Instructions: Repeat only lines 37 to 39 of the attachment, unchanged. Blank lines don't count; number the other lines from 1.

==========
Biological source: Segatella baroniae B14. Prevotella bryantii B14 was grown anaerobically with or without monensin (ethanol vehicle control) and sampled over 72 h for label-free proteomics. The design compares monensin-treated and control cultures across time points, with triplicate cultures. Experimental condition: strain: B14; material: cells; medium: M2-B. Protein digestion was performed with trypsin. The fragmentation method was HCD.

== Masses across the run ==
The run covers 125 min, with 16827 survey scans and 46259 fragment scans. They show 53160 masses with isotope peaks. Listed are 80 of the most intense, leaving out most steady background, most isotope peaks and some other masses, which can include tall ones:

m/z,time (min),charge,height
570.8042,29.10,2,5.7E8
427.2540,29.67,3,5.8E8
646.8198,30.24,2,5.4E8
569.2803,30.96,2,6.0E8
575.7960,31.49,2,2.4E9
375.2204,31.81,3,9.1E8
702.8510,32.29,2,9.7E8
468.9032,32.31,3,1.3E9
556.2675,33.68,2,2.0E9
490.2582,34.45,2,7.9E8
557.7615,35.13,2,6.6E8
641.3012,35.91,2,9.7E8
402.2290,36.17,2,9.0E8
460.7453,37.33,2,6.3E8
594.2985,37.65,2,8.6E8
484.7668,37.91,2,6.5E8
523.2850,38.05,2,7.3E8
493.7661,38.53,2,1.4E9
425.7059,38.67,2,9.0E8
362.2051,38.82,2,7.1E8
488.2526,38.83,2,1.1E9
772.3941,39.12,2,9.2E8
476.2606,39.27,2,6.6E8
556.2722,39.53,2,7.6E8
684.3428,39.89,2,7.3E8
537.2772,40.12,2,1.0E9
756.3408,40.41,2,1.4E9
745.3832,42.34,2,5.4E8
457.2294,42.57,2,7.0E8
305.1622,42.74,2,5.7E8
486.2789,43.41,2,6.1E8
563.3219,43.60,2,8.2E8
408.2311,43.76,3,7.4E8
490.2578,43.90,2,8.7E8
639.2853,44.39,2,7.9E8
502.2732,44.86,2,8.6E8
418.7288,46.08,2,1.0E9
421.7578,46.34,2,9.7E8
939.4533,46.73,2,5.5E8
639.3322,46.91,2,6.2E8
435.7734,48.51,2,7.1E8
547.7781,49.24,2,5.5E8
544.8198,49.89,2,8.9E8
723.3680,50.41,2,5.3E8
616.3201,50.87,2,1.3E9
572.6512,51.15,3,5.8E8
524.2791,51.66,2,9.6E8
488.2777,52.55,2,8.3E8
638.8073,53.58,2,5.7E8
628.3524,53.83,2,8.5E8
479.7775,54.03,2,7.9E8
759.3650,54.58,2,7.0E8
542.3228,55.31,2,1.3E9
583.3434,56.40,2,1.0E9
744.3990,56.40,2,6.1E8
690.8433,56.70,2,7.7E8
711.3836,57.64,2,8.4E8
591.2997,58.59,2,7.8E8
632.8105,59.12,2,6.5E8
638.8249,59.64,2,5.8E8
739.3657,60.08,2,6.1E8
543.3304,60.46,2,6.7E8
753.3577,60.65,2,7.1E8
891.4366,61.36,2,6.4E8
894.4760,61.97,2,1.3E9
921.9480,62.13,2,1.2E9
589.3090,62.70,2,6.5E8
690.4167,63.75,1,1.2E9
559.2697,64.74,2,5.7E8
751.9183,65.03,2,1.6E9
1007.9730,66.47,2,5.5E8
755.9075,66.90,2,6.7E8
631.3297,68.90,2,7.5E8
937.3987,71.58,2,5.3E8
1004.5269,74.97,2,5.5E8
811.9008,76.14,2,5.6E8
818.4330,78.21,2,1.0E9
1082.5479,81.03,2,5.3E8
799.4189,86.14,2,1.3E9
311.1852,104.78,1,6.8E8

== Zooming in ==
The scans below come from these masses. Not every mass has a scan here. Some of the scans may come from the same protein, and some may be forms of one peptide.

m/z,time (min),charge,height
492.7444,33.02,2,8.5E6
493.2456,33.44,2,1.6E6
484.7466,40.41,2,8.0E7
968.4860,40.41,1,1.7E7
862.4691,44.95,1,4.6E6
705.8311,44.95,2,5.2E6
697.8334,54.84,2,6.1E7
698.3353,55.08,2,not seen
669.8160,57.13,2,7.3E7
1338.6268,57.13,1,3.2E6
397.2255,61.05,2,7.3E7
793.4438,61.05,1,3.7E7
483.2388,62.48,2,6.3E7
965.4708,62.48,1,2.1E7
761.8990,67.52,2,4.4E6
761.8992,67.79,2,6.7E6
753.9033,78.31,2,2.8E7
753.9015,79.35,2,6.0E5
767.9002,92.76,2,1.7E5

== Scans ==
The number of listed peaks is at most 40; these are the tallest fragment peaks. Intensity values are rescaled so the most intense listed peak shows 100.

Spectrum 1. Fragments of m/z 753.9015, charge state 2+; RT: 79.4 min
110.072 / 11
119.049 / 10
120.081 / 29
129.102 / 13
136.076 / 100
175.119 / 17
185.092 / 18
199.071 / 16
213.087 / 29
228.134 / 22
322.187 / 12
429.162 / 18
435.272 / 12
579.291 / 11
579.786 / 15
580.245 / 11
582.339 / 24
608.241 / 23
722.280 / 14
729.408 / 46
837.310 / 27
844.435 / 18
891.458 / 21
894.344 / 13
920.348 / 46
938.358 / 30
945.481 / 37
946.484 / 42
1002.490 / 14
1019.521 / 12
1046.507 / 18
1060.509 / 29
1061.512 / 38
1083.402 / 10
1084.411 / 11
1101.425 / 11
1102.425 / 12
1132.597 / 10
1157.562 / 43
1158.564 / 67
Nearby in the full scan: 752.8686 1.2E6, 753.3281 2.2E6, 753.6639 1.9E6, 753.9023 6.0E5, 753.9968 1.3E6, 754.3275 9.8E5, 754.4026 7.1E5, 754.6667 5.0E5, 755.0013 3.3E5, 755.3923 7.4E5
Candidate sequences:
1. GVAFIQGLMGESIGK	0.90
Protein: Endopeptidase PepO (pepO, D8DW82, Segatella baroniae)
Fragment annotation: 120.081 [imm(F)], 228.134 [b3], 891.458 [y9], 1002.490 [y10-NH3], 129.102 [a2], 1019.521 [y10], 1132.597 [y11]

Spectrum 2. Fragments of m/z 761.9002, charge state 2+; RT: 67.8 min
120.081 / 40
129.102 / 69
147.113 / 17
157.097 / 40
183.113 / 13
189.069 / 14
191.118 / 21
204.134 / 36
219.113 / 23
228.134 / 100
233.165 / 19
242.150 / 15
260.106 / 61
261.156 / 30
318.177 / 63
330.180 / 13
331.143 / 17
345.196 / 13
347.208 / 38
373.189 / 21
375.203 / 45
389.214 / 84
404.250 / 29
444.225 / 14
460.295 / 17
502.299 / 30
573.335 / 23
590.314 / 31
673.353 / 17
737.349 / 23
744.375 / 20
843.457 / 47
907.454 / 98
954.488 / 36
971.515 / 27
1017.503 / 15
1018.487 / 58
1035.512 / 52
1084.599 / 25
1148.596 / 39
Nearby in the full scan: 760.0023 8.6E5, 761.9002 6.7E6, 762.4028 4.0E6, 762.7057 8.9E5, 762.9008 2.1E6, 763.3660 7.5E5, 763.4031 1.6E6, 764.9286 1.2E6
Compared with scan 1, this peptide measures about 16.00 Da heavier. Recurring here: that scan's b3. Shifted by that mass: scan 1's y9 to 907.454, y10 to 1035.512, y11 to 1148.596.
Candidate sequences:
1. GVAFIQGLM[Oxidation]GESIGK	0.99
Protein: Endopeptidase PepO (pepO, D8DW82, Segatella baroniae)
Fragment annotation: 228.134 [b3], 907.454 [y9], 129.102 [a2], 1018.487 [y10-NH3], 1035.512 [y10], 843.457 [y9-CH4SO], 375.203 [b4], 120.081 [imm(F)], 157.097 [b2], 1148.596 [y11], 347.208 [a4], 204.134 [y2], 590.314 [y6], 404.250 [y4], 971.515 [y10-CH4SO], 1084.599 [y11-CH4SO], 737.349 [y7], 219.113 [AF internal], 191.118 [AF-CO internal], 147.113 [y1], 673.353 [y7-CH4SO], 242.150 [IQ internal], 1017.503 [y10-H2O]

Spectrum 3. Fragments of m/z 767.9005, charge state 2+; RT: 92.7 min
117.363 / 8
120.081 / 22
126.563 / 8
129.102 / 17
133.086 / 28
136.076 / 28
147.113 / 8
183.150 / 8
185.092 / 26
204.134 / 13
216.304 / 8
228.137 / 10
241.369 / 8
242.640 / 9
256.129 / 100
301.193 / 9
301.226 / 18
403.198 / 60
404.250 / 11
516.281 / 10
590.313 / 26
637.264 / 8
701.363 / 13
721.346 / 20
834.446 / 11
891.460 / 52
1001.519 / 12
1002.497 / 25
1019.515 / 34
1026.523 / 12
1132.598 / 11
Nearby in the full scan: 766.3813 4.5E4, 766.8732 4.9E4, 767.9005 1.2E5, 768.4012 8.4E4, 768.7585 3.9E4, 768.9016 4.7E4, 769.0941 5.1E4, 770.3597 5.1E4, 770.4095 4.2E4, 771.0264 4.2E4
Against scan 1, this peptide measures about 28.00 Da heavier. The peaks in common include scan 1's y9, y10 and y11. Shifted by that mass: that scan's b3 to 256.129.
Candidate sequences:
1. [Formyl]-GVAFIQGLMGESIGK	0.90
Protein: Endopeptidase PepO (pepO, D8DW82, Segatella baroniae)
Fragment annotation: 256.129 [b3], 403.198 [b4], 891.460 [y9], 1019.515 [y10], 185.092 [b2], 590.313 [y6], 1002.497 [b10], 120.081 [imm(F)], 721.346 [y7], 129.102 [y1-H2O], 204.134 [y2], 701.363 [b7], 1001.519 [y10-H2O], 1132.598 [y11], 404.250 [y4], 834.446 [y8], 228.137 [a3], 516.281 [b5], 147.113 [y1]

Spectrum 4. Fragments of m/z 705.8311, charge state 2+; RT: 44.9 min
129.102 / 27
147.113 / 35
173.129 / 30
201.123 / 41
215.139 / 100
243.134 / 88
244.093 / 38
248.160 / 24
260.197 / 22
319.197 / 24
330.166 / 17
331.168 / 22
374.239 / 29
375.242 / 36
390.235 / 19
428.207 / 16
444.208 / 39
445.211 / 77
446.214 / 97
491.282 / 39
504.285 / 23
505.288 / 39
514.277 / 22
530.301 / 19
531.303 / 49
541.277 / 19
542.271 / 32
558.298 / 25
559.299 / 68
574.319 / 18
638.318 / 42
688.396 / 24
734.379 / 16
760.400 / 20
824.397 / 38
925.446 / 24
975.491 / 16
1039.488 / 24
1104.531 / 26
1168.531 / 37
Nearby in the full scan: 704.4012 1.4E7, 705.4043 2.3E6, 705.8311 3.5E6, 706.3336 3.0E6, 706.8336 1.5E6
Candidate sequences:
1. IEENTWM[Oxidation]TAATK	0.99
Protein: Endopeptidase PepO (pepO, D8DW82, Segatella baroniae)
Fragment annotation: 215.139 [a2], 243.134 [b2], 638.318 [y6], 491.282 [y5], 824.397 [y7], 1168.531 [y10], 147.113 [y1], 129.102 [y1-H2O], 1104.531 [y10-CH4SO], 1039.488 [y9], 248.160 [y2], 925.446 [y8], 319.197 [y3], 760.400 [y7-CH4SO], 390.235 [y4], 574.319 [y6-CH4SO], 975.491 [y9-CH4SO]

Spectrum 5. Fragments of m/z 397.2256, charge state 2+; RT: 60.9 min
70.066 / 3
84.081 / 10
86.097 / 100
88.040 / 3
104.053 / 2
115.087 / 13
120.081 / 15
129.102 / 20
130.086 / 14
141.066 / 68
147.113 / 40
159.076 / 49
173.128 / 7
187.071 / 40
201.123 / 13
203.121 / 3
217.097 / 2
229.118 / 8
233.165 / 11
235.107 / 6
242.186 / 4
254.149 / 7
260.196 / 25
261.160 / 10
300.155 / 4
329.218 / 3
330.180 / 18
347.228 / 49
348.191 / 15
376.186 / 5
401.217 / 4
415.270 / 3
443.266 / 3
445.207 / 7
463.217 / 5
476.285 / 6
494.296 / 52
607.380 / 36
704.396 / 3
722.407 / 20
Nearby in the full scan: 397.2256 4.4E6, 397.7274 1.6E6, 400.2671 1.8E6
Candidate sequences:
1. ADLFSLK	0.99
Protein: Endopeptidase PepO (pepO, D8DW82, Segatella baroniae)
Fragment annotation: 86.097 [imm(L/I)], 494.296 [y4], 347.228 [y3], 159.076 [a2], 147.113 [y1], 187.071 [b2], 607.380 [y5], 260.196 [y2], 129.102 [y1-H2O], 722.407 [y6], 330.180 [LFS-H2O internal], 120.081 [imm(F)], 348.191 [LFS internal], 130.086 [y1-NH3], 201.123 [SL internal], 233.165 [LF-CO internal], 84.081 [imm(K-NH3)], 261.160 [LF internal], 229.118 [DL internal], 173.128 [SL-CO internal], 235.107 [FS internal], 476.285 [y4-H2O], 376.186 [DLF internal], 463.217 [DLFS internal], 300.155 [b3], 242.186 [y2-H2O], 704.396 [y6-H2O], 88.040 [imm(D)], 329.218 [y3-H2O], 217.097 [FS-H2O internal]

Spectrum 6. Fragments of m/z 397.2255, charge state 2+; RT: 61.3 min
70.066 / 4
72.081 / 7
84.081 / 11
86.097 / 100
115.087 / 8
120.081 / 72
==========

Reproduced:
408.2311,43.76,3,7.4E8
490.2578,43.90,2,8.7E8
639.2853,44.39,2,7.9E8